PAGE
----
Biofuels - the answer to the wrong question

October 20, 2006

Biofuels such as ethanol have been presented by alternative energy entrepreneurs and many environmentalists as a "clean, green" alternative to fossil fuels. But recently a growing chorus of scientists have warned of the dangers of biofuels.

On the face of it, biofuels are a preferable alternative to fossil fuels, particularly as they are "carbon-neutral". This means that when they are burned they do not release extra greenhouse gases from long-buried sources as does the burning of petroleum, coal and natural gas. The greenhouse gases that are released from biofuel use were already in the atmosphere before they were trapped in their crop plant.

So far so good, but life is not so simple. One of the first criticisms of the use of biofuels was made by the London-based Institute of Science in Society (ISIS) in a February 28 article ("Biofuels for oil addicts: cure worse than the addiction") written by biochemist Dr Mae-Wan Ho.

According to Ho, not only do biofuels have many serious problems if applied on too large a scale, but these problems shed light on the real challenges before us if we want to create a sustainable society.

Biofuels rely on growing crops. Brazil has for 30 years been using large amounts of ethanol to fuel motor vehicles. This is relatively easy for Brazil, which has large amounts of sugar cane that is readily fermented into ethanol. On the other hand, in the US corn is also being developed as an ethanol source. This requires a much more complicated chemical procedure, requiring extra energy input.

Just growing these crops requires energy input — current farming practices rely on artificial fertilisers which are created using large amounts of electric power, generated by burning fossil fuels. Thus, biofuels indirectly add to the atmosphere's greenhouse gas levels. The process of refining and extracting biofuels also requires electricity generation.

In a December 6, 2005, article ("Worse than fossil fuel") posted on his website, British journalist George Monbiot noted that "in 2003, the biologist Jeffrey Dukes calculated that the fossil fuels we burn in one year were made from organic matter 'containing ... more than 400 times the net primary productivity of the planet's current biota'. In plain English, this means that every year we use four centuries' worth of plants and animals."

If biofuels are to replace fossil fuels, this will require either a huge diversion of cropland from food production or clearing further areas of natural forest to make way for biofuel plantations.

In a March 7 article ("The New Biofuel Republics") on the ISIS website, Dr Ho and Ecuadorean biologist Dr Elizabeth Bravo argue that the "industrialised countries are looking to the Third World to feed their [fuel] addiction: the land is there for the taking as is cheap labour, and the environmental damages of large plantations, biofuels extraction and refining can all be outsourced, exactly as they were in the extraction of crude oil ... there simply isn't sufficient arable land on which to grow all the biofuel crops needed to satisfy the voracious appetites of the industrialised nations."

Clearing forests releases more greenhouse gases, and displacement of crops puts further strain on the food security and biodiversity of poor countries.

The sustainability problem with biofuels is twofold — the expanding biofuels industry will cause deforestation and crop displacement in large parts of the world. And it won't even be able to make enough fuel to seriously impact on fossil-fuel use. The main benefit, it seems, will be to key energy companies' profits.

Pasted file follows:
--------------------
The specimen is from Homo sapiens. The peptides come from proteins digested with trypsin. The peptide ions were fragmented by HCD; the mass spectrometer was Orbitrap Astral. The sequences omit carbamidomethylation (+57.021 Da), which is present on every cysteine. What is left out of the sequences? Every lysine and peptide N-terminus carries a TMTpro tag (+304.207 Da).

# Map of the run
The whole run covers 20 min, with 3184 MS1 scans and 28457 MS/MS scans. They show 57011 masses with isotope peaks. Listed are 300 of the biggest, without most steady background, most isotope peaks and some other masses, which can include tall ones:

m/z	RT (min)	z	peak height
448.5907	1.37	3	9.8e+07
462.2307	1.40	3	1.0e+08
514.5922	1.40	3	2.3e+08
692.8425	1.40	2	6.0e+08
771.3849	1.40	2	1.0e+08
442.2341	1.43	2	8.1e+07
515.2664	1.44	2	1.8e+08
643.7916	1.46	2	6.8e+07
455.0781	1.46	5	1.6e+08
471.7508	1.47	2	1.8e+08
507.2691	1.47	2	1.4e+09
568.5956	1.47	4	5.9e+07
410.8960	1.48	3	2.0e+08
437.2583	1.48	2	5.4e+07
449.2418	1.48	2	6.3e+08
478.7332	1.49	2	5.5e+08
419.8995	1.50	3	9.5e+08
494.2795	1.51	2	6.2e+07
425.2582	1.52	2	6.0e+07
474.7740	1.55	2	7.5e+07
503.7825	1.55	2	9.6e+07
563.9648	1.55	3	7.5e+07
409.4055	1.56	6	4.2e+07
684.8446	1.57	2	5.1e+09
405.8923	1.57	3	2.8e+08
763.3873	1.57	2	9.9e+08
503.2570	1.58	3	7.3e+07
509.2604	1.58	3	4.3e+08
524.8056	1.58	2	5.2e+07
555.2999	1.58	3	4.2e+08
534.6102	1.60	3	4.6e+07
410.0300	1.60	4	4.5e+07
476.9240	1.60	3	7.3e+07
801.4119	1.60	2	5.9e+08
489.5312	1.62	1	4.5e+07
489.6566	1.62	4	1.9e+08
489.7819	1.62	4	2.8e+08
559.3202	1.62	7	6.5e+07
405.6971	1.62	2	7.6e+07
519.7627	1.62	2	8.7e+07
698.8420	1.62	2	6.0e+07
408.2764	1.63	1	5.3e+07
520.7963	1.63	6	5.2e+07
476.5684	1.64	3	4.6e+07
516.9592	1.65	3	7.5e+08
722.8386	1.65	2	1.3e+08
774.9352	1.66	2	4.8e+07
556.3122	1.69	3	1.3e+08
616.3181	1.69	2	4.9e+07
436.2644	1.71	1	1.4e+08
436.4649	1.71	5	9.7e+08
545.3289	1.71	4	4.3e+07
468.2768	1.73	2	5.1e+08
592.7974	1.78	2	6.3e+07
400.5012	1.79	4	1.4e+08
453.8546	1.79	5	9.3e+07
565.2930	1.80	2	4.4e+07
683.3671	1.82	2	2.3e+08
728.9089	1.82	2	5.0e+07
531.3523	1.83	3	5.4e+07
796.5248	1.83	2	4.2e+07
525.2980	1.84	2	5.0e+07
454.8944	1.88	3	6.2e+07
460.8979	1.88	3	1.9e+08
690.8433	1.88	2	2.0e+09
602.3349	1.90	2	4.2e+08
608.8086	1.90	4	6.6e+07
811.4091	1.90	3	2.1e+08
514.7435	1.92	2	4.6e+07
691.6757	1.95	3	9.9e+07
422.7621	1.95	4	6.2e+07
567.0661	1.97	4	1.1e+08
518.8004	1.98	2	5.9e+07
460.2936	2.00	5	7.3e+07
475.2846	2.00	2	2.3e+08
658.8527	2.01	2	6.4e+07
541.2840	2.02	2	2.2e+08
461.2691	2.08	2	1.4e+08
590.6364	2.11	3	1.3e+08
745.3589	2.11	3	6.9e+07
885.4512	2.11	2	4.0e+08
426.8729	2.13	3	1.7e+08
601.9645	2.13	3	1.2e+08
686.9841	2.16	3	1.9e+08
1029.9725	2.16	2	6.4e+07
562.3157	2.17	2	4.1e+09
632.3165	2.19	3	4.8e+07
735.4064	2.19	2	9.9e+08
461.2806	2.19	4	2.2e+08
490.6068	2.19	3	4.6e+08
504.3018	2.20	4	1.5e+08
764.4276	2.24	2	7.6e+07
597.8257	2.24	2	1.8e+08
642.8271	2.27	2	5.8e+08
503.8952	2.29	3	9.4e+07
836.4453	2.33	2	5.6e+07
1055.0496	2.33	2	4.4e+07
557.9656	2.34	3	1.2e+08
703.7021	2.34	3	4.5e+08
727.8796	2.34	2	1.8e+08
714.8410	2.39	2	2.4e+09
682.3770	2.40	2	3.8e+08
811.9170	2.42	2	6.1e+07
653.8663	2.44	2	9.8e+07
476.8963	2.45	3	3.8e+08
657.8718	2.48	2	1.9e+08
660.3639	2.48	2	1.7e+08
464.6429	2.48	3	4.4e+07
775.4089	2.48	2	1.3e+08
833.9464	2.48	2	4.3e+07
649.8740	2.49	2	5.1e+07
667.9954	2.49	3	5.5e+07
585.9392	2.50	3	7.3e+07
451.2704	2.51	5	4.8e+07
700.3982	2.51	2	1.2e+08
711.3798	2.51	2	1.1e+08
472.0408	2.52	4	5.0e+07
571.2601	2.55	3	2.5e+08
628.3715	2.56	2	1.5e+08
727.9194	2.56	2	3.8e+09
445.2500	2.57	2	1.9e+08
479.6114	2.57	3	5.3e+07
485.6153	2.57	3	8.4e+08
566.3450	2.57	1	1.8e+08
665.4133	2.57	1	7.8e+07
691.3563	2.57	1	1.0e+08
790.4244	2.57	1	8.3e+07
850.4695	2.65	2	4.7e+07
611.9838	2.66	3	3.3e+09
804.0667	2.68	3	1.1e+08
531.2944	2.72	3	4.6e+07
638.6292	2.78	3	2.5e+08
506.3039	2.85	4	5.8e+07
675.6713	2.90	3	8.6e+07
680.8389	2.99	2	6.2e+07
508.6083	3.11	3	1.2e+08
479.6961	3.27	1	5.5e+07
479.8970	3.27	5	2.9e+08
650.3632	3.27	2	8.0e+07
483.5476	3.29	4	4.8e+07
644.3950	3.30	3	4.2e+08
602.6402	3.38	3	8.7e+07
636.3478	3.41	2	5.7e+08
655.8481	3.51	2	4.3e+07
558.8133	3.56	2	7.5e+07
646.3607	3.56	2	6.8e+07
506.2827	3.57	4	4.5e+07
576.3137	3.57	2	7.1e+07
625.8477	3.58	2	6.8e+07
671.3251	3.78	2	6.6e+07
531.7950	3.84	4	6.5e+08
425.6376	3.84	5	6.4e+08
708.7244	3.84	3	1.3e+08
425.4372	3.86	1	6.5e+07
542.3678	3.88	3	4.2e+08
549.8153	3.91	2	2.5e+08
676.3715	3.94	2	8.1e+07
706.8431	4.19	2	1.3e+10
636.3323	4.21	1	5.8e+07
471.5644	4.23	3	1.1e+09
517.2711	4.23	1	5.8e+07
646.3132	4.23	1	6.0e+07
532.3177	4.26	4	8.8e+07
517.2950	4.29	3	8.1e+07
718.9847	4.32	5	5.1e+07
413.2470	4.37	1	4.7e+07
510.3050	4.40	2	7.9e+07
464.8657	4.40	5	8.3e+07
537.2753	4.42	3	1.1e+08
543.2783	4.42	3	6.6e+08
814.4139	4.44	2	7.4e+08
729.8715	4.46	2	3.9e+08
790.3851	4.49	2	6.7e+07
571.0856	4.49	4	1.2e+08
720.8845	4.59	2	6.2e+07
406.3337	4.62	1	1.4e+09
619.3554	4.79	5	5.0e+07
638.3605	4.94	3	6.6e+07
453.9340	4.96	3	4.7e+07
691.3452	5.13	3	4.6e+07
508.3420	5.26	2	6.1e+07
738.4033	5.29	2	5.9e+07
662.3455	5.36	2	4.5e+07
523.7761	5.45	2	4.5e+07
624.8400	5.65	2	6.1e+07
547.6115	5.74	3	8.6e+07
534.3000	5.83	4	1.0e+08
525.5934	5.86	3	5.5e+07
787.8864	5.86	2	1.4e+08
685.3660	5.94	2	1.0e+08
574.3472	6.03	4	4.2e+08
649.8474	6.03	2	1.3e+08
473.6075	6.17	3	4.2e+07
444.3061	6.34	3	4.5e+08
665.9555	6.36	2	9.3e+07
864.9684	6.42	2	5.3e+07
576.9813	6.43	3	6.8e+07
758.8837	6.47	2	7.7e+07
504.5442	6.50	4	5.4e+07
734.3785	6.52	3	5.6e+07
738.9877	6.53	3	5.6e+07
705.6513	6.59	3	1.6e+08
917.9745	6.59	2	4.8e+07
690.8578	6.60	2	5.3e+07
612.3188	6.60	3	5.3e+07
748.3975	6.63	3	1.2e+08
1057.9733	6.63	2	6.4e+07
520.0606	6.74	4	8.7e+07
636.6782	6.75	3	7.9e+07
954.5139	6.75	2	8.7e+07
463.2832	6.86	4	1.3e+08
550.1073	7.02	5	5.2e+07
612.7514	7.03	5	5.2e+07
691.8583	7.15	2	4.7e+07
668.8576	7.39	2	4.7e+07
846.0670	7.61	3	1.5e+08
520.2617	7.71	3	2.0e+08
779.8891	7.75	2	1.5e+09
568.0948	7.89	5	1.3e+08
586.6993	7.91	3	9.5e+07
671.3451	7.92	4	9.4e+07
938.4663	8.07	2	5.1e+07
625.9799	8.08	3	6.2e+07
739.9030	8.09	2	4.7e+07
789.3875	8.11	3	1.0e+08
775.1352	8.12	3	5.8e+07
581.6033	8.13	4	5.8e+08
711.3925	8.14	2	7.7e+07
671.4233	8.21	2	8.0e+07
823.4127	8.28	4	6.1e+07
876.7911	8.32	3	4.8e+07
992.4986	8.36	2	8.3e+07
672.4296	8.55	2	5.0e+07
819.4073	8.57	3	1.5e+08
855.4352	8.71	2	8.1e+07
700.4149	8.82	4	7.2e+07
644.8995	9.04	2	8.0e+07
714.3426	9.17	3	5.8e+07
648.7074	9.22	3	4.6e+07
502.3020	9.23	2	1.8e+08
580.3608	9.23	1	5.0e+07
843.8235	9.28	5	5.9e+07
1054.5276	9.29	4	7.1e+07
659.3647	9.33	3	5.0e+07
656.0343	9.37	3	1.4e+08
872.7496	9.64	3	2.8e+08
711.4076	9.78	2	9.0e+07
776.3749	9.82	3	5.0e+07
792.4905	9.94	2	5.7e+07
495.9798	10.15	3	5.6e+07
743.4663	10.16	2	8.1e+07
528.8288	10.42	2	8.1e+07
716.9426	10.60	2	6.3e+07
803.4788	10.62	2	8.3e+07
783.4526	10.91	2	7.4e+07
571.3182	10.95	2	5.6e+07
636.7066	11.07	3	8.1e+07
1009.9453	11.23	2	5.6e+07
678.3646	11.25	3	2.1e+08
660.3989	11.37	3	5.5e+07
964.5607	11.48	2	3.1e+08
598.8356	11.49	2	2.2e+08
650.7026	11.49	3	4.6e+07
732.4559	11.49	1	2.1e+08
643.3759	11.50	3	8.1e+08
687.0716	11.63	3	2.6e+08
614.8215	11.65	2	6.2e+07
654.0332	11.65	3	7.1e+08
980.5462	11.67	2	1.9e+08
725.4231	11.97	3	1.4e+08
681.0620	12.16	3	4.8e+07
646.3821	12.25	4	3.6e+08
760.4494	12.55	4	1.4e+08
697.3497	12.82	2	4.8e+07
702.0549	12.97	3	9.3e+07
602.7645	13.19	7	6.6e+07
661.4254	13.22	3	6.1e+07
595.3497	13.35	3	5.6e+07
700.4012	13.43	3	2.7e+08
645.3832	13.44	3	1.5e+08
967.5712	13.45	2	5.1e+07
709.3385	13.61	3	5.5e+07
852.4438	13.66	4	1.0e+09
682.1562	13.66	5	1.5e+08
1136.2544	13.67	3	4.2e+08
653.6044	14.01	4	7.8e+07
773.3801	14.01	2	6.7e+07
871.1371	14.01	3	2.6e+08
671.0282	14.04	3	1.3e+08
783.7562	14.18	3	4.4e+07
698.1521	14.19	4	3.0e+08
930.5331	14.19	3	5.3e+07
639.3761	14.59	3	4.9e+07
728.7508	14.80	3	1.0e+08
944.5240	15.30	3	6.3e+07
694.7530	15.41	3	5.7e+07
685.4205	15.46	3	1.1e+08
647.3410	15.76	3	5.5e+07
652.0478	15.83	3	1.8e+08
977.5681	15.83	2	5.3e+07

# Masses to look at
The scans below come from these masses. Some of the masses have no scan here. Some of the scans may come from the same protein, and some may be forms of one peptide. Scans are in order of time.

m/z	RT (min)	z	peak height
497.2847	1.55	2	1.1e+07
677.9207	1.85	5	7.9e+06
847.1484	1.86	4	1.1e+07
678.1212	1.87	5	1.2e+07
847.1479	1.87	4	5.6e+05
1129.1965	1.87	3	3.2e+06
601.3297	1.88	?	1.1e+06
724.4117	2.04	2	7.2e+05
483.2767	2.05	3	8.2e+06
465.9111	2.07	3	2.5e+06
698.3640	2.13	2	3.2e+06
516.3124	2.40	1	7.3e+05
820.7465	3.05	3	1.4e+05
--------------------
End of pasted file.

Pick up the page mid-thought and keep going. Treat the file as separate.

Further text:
Technological solutions to replace fossil-fuel use are built on the assumption of an energy-dense equivalent. As Monbiot notes: "The idea that we can simply replace this fossil legacy — and the extraordinary power densities it gives us — with ambient energy is the stuff of science fiction. There is simply no substitute for cutting back" on energy use.

The alternative technologies may be elegant, profitable, easy substitutes, and many other things besides — but the evidence suggests that such narrow techno-fixes will not make a serious environmental difference.

The habit that really needs to be kicked is not simply fossil-fuel use — it is the massive overuse of energy that fossil fuels has made possible. In particular, the whole world economy is dominated by the oil and car industries — the vast auto-industrial complex, including industries that feed it like metal-ore mining and processing, and spin-offs like plastics, insurance and road-building.

It has been well-documented that the corporations that dominate these industries have re-shaped the whole economy to serve their profit-making interests. In one of the most blatant examples, General Motors was found by a US Senate sub-committee in 1949 to have bought and closed hundreds of electric tramlines across major US cities to replace them with GM-made petrol-fuelled buses. Subject to the dictates of such powerful interests, public transport has been deliberately under-developed, forcing people to buy cars.

Could the auto-industrial complex really change its entire technological basis away from the fossil fuels? Even if enough renewable energy could now be harnessed, the capitalist economy requires continuing growth in the production and sale of goods to survive. With limited resources, even renewable energy, is continuous growth in commodity production a serious option? A more rational option is to examine what uses of energy are socially useful and what are not. But that cannot be done as long as society's economic life is subordinated to the drive for corporate profitability rather than collective human welfare.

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